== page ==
The Office of Management and Budget (OMB) in the U.S. released a national strategy to move the government towards a zero-trust security model for better cybersecurity outcomes. The strategy is a part of delivering President Biden’s Executive Order on Improving the Nation’s Cybersecurity, intended to boost the security of the nation’s critical digital infrastructures against rising cyberattacks.
The agency opined that the growing sophisticated cyber threats could not be mitigated with the conventional perimeter-based defenses. Citing Log4j vulnerability as the latest evidence, OMB stated that adversaries continue to find new gateways to penetrate the targeted systems.
The Zero-Trust Security Model
A zero-trust security model is a process of designing a cybersecurity architecture based on the “never trust, always verify” concept. OMB stated the zero-trust strategy allows organizations to detect, isolate, and respond to different types of cyber risks. It will serve as a roadmap for shifting the Federal government to a new cybersecurity model.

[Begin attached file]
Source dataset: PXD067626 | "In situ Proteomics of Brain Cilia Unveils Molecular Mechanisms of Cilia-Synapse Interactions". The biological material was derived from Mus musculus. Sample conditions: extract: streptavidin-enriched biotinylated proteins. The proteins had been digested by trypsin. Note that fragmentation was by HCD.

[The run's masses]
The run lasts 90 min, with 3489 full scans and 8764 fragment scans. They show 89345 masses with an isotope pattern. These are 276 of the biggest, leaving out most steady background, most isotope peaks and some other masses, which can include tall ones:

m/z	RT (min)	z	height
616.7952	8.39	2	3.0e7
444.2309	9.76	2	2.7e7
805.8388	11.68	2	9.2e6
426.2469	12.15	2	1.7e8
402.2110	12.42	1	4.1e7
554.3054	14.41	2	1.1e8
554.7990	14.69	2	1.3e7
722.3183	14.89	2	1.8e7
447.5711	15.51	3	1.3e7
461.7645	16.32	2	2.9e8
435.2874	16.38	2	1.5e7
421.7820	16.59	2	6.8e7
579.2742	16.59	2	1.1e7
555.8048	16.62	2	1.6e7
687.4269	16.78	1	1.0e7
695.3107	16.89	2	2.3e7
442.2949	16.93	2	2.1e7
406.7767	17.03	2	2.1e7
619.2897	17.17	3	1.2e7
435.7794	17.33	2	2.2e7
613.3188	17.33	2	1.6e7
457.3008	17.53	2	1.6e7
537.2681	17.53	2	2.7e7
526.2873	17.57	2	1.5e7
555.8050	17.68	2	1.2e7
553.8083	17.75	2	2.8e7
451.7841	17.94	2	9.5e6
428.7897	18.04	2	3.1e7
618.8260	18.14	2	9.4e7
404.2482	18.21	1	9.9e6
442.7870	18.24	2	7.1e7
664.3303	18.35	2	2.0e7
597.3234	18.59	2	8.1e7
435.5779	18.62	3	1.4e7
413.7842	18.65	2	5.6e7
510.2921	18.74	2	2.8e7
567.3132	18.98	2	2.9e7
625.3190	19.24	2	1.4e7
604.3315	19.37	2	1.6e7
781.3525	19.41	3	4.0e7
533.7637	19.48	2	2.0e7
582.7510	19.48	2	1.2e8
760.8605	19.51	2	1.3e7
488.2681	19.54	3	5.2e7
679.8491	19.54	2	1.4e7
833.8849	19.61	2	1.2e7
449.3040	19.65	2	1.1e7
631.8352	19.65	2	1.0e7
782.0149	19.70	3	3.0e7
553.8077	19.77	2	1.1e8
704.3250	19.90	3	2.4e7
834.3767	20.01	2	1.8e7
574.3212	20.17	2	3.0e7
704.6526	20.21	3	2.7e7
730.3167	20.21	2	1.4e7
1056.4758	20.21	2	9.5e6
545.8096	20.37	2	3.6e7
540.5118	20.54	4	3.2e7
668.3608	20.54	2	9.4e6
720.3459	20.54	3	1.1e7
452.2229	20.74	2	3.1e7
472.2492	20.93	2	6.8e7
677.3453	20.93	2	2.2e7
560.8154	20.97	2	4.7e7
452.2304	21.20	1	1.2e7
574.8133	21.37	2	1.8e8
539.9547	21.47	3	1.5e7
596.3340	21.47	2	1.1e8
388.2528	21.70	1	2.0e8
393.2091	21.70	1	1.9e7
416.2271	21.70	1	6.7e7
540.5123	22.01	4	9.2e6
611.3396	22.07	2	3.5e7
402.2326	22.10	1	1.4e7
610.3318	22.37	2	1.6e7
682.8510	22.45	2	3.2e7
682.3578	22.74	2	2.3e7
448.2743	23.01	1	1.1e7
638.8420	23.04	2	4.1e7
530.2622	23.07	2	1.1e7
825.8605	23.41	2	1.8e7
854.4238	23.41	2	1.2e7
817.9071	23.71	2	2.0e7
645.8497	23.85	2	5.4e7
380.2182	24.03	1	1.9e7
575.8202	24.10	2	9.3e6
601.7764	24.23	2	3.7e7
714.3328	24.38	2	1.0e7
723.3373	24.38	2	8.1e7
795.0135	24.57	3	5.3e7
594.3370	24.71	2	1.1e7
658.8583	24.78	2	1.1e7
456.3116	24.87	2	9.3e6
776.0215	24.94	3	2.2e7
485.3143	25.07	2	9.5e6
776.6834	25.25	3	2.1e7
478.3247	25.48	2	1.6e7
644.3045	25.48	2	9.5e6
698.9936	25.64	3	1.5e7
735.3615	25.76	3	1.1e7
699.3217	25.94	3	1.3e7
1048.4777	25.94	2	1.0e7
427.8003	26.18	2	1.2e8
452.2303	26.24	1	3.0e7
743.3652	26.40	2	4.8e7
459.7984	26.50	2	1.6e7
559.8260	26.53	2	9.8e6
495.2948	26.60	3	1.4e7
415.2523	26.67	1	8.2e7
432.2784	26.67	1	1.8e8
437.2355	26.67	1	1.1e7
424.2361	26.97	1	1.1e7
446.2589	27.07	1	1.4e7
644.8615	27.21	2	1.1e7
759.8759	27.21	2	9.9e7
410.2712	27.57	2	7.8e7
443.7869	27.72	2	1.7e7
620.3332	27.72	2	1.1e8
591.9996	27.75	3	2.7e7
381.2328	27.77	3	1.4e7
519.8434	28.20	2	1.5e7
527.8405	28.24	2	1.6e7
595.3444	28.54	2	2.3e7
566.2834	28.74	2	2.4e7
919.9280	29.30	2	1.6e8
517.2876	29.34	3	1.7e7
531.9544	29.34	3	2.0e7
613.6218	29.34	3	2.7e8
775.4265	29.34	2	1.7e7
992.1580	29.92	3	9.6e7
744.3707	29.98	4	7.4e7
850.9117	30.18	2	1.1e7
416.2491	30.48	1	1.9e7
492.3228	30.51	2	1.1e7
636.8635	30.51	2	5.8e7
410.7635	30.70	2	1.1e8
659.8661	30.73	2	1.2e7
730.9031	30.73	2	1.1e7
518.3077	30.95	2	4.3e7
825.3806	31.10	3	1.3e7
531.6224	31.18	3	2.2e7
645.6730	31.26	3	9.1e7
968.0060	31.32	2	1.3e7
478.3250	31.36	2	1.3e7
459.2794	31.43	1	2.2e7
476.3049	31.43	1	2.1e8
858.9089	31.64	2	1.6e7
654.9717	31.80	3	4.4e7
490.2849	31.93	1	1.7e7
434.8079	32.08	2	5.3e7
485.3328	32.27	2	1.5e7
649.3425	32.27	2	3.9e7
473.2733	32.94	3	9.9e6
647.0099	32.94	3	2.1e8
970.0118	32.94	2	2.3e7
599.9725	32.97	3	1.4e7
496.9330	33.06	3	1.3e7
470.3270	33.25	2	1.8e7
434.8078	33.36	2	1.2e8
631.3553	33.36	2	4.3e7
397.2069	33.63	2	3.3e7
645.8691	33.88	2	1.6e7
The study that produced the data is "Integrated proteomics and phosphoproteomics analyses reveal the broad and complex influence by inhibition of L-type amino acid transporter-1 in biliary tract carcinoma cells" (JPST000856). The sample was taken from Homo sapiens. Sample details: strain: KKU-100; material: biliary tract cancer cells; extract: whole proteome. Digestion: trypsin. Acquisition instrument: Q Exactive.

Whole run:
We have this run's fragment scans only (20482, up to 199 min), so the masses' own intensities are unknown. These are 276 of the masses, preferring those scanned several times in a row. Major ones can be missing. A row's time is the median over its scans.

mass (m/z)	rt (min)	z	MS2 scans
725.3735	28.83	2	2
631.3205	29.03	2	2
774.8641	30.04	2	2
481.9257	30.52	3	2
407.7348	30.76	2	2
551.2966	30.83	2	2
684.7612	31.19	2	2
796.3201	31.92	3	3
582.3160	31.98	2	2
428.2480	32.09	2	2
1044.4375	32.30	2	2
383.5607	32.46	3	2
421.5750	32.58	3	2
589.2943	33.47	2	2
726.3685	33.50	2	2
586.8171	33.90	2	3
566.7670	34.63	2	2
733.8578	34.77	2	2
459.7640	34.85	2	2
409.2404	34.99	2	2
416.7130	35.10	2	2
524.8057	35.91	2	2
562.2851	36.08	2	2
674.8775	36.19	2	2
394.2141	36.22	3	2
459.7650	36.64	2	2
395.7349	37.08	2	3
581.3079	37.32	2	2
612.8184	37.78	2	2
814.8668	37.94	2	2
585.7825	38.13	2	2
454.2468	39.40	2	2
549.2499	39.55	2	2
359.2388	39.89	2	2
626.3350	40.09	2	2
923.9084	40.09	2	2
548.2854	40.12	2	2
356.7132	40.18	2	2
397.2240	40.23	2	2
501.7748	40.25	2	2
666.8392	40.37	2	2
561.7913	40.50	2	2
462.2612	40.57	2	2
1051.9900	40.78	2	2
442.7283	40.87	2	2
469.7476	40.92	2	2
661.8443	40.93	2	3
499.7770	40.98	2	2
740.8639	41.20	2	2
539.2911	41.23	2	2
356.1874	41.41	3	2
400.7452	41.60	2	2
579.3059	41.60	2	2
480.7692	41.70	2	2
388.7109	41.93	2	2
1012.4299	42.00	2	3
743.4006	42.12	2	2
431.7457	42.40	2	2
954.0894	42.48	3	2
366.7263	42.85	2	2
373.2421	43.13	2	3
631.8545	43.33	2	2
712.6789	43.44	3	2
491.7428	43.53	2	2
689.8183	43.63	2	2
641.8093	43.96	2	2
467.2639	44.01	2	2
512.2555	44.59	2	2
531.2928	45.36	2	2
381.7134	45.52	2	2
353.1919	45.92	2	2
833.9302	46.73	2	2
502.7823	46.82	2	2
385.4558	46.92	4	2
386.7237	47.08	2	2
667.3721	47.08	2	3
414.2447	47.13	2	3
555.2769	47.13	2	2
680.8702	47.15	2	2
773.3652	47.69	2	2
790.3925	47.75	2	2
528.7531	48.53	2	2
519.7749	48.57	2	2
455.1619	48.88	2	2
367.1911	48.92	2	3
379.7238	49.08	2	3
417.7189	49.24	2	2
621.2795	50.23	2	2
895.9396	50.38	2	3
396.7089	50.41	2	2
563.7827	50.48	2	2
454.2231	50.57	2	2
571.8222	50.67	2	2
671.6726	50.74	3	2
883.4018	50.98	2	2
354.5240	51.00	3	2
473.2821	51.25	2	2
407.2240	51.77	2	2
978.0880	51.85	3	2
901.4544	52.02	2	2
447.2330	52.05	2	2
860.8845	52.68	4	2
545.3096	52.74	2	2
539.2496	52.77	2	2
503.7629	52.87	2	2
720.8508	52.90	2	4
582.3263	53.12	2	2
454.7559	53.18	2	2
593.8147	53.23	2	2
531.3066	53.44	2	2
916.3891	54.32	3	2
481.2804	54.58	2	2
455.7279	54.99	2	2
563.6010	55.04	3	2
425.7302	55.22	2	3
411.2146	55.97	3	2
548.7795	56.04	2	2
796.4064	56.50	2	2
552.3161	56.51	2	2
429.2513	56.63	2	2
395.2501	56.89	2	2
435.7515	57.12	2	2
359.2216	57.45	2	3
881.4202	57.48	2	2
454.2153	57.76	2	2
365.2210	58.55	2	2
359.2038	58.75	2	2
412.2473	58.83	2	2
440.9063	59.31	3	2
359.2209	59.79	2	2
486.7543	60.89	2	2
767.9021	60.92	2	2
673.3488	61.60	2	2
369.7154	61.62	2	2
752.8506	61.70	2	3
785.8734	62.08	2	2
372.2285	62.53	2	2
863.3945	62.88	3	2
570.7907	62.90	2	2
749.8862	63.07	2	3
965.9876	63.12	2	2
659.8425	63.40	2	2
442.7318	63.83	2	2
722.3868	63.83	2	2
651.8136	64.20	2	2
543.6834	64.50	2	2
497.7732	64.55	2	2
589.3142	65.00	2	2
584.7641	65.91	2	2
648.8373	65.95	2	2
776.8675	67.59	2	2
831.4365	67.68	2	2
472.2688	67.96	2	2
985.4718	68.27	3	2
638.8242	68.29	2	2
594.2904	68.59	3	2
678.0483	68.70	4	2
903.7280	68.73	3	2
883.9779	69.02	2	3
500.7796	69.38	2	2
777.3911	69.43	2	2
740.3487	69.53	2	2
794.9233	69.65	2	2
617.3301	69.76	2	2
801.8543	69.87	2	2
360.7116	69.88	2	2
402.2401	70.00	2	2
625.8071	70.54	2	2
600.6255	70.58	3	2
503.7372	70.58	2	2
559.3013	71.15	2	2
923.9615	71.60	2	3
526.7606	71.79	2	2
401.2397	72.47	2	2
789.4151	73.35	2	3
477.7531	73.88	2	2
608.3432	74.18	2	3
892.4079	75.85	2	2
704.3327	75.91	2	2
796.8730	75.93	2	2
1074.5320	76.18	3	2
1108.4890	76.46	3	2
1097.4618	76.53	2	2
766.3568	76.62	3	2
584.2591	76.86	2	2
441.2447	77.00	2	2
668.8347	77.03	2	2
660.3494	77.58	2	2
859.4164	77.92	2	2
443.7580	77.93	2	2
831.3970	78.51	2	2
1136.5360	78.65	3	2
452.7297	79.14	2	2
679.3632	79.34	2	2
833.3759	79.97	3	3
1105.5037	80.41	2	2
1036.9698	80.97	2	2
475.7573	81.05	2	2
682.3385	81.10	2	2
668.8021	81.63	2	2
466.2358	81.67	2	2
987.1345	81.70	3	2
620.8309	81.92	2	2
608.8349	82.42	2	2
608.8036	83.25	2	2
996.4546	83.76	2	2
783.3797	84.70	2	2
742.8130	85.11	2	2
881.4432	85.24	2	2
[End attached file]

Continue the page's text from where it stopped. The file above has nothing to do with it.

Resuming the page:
OMB’s new federal zero-trust strategy envisions a Federal government where:
- The federal staff has enterprise-managed accounts, allowing them to access everything they need to do their job while remaining protected from even targeted, sophisticated phishing attacks.
- The devices that Federal staff use to do their jobs are consistently tracked and monitored, and the security posture of those devices is taken into account when granting access to internal resources.
- Agency systems are isolated, and the network traffic flowing between and within them is reliably encrypted.
- Enterprise applications are tested internally and externally and can be made available to staff securely over the internet.
- National security and data teams work together to develop data categories and security rules to automatically detect and ultimately block unauthorized access to sensitive information.
“In the face of increasingly sophisticated cyber threats, the Administration is taking decisive action to bolster the Federal government’s cyber defenses. This zero-trust strategy is about ensuring the Federal Government leads by example, and it marks another key milestone in our efforts to repel attacks from those who would do the U.S. harm,” said Acting OMB Director Shalanda Young.
“Security is the cornerstone of our efforts to build exceptional digital experiences for the American public. Federal agency CIOs and IT leaders are leaning into this challenge, and the zero trust strategy provides a clear roadmap for deploying technology that is secure by design and responsive to the needs of our workforce so they can better deliver for the American public,” said Federal Chief Information Officer Clare Martorana.